LOS ANGELES, April 14, 2011 /PRNewswire-USNewswire/ -- This is the time of year when parents of teenagers are digging in their heels to make sure their offspring are headed in the right direction. They're seeing that the SATs are scheduled, prep classes attended, college applications submitted on time. They're visiting college campuses, helping their children decide which is best for them. They're filling out forms ad infinitum, applying for every scholarship under the sun, all the while providing encouragement and guidance and support.
But what of the kids who have none of these advantages? That scenario is no more evident than among those who have aged out of the foster care system and find themselves alone and thrown to the proverbial wolves. In Los Angeles, particularly, many have not graduated from high school, they have no job skills, no direction. Many are destined to fall through the cracks, facing a future where success is seen less frequently than the incidence of homelessness, substance abuse and poverty.
At Los Angeles City College, David Ambroz finds this situation unacceptable. The Executive Director of the LACC Foundation, himself a product of foster care, knows first-hand how a little help can go a long way. That's where the Guardian Scholars Program comes in, a program established to fill that gap between foster care and higher education. http://www.thesaylesorganization.com/lacc.html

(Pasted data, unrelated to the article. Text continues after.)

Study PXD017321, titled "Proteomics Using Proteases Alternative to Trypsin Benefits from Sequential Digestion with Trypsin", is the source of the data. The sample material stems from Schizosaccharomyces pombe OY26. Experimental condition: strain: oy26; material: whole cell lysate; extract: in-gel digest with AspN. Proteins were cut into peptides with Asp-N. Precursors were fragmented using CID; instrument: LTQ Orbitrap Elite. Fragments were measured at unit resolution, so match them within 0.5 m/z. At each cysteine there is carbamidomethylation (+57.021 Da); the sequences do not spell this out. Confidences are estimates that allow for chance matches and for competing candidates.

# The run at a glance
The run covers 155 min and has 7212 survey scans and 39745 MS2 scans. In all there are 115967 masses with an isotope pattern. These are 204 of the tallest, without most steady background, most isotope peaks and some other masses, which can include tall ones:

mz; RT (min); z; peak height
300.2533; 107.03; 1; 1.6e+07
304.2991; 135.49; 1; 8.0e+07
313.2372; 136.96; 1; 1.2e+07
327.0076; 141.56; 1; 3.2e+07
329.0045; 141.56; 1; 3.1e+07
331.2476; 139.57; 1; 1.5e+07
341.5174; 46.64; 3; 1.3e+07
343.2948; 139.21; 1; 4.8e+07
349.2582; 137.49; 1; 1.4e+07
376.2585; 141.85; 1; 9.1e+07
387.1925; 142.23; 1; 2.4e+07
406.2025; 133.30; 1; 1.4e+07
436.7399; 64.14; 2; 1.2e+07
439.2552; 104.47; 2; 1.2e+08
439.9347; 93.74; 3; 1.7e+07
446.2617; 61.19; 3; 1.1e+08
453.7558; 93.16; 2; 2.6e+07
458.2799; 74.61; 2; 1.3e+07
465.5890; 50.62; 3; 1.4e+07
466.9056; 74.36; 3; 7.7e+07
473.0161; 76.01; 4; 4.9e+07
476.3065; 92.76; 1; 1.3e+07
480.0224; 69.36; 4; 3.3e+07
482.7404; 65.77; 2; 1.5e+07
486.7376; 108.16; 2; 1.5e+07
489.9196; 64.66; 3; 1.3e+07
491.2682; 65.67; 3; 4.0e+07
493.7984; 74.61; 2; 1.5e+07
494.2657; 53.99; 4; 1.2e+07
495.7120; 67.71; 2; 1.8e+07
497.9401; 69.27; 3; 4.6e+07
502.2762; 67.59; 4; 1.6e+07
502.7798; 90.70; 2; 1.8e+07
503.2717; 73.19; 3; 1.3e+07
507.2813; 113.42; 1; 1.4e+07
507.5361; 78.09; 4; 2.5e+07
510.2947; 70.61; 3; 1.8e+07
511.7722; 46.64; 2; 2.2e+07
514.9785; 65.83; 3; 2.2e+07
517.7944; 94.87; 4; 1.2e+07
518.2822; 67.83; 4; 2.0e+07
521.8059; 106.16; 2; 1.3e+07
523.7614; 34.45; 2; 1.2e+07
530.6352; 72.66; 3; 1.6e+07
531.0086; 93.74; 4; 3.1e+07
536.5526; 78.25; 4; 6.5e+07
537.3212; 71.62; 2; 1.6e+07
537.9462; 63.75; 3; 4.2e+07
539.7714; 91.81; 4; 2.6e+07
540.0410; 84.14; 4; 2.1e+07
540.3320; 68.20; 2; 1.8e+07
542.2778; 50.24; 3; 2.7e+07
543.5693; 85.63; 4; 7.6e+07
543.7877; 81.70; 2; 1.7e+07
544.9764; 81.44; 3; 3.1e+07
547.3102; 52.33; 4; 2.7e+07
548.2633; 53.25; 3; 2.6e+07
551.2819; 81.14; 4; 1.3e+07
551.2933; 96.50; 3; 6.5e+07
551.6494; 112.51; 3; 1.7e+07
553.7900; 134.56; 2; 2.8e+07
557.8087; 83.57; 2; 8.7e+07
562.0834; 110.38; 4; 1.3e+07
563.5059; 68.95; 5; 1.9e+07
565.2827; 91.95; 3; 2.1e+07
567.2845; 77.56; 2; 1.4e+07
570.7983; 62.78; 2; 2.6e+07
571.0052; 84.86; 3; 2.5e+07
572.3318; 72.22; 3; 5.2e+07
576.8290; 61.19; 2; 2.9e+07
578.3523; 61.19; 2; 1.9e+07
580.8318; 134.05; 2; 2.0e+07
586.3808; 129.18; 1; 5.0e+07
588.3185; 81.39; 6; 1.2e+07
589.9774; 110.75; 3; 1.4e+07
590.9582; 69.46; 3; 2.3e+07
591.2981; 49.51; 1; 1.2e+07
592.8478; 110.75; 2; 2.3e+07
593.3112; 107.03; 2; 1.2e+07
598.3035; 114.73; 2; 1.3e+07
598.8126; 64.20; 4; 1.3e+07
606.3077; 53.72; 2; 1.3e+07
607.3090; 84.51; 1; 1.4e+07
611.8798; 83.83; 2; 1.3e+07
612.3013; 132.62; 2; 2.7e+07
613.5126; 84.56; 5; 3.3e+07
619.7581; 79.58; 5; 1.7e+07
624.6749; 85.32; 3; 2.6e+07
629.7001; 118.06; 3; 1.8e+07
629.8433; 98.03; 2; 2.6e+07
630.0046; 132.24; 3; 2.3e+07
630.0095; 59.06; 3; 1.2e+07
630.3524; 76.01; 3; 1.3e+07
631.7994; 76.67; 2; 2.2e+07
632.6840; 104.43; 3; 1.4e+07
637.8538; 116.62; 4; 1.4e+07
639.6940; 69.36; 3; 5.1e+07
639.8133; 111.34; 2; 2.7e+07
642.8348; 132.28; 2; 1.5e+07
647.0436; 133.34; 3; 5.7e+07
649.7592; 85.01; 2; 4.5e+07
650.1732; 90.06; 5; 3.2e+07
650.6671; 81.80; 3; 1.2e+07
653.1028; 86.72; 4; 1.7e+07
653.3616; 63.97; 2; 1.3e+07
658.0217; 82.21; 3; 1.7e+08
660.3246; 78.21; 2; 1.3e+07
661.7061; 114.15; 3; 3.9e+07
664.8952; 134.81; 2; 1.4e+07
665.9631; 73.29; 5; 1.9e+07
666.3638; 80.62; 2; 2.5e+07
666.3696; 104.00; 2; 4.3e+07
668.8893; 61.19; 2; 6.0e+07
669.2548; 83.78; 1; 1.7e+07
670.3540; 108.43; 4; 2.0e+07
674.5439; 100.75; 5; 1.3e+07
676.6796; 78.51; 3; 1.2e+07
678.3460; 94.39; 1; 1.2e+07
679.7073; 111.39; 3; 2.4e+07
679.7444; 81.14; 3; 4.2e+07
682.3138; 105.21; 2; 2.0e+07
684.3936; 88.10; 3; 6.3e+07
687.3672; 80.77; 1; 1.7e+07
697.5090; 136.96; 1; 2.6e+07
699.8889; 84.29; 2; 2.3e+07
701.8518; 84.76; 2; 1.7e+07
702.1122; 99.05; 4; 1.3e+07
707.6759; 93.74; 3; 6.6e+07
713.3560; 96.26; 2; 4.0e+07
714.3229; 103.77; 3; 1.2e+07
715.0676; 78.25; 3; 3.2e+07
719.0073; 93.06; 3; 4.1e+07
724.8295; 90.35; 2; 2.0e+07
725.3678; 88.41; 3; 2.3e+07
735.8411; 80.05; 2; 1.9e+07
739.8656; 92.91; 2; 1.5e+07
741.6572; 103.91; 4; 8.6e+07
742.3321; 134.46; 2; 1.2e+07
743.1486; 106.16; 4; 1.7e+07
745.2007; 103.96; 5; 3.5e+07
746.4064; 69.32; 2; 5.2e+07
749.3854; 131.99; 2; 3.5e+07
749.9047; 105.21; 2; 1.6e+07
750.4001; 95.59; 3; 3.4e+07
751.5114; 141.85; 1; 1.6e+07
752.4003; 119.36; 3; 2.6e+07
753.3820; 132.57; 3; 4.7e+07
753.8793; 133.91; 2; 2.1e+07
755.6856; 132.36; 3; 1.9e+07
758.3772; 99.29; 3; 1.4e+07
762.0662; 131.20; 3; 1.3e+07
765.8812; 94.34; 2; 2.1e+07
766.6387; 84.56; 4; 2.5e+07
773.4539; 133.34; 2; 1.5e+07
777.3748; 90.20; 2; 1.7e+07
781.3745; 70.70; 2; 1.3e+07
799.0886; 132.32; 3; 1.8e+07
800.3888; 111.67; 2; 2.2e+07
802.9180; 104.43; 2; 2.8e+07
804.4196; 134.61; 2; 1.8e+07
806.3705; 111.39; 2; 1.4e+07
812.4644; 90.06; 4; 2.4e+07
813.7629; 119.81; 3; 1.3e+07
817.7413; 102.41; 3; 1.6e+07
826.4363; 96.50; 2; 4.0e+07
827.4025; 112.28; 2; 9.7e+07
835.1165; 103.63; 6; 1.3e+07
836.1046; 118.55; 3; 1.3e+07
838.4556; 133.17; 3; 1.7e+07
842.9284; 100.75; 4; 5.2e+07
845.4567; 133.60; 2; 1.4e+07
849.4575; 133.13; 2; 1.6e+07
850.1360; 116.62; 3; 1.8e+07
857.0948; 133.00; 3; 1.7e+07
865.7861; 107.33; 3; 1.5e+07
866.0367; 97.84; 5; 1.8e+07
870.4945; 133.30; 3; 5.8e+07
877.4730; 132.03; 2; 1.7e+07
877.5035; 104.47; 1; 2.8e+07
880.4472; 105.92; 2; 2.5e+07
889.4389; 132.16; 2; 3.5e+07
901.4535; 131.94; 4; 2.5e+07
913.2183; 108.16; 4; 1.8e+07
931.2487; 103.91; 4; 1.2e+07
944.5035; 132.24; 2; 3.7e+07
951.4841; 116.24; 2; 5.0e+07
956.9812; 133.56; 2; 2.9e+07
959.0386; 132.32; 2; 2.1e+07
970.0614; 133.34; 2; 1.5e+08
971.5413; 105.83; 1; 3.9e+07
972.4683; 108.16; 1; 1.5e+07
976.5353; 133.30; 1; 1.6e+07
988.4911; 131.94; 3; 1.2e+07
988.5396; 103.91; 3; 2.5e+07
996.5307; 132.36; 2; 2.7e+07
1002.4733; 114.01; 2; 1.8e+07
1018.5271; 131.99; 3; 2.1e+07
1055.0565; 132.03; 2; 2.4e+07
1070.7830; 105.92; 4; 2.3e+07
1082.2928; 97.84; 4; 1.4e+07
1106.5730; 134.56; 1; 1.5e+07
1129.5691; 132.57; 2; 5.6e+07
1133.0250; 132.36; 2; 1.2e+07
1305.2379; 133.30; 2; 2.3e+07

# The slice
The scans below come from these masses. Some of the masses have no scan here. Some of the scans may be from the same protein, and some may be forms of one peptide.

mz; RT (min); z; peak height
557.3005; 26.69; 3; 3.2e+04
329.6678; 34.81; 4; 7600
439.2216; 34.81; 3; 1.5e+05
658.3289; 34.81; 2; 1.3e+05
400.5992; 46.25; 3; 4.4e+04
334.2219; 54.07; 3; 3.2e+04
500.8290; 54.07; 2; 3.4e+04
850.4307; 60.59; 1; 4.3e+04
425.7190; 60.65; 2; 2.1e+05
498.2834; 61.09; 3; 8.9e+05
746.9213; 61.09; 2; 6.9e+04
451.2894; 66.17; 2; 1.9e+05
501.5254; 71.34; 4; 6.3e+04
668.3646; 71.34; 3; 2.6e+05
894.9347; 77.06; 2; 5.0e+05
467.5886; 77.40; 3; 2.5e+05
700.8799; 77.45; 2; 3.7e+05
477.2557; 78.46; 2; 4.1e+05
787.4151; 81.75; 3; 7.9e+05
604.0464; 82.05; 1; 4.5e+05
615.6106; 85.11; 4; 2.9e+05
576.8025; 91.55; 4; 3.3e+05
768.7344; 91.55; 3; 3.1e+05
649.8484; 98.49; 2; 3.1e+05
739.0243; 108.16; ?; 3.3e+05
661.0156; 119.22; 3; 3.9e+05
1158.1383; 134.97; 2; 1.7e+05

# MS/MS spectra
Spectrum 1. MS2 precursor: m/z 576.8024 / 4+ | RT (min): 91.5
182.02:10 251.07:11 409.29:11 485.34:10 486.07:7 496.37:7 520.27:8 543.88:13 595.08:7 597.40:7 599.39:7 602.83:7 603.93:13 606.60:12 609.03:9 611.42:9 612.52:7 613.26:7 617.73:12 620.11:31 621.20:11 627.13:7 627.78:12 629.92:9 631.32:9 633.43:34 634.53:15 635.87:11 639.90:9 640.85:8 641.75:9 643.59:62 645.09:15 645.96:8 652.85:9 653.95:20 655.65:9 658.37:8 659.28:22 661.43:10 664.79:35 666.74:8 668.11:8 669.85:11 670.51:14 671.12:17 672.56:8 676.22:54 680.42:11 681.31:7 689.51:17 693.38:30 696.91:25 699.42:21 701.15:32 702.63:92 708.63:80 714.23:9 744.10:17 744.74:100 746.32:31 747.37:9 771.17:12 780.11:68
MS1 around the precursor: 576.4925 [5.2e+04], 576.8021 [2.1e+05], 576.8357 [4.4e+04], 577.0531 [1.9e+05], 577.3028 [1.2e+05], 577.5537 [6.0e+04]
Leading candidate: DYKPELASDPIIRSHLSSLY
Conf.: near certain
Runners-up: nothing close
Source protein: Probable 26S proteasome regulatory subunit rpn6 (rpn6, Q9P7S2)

"It takes so little to make such a huge difference in these kids' lives," Ambroz says. "We help them navigate the daunting maze of starting college, we help with the very minimal tuition at City College and we make sure there's an adult available to them every step of the way." The Guardian Scholars Program is providing the resources and support structure needed to ensure that these students will be successful in achieving their educational goals. Through adult mentoring, life skills training, financial support and caring role models, students are able to receive a higher education degree or vocational certificate which has a significant impact on employment opportunities, earning potential and, perhaps most importantly, an individual's sense of self-worth.
"A huge payoff for a most modest investment," Ambroz says. "It's the program I'm most proud of being involved in at LACC." Further information on the Guardian Scholars Program may be obtained through the Los Angeles City College Foundation at 323-953-4011.
SOURCE Los Angeles City College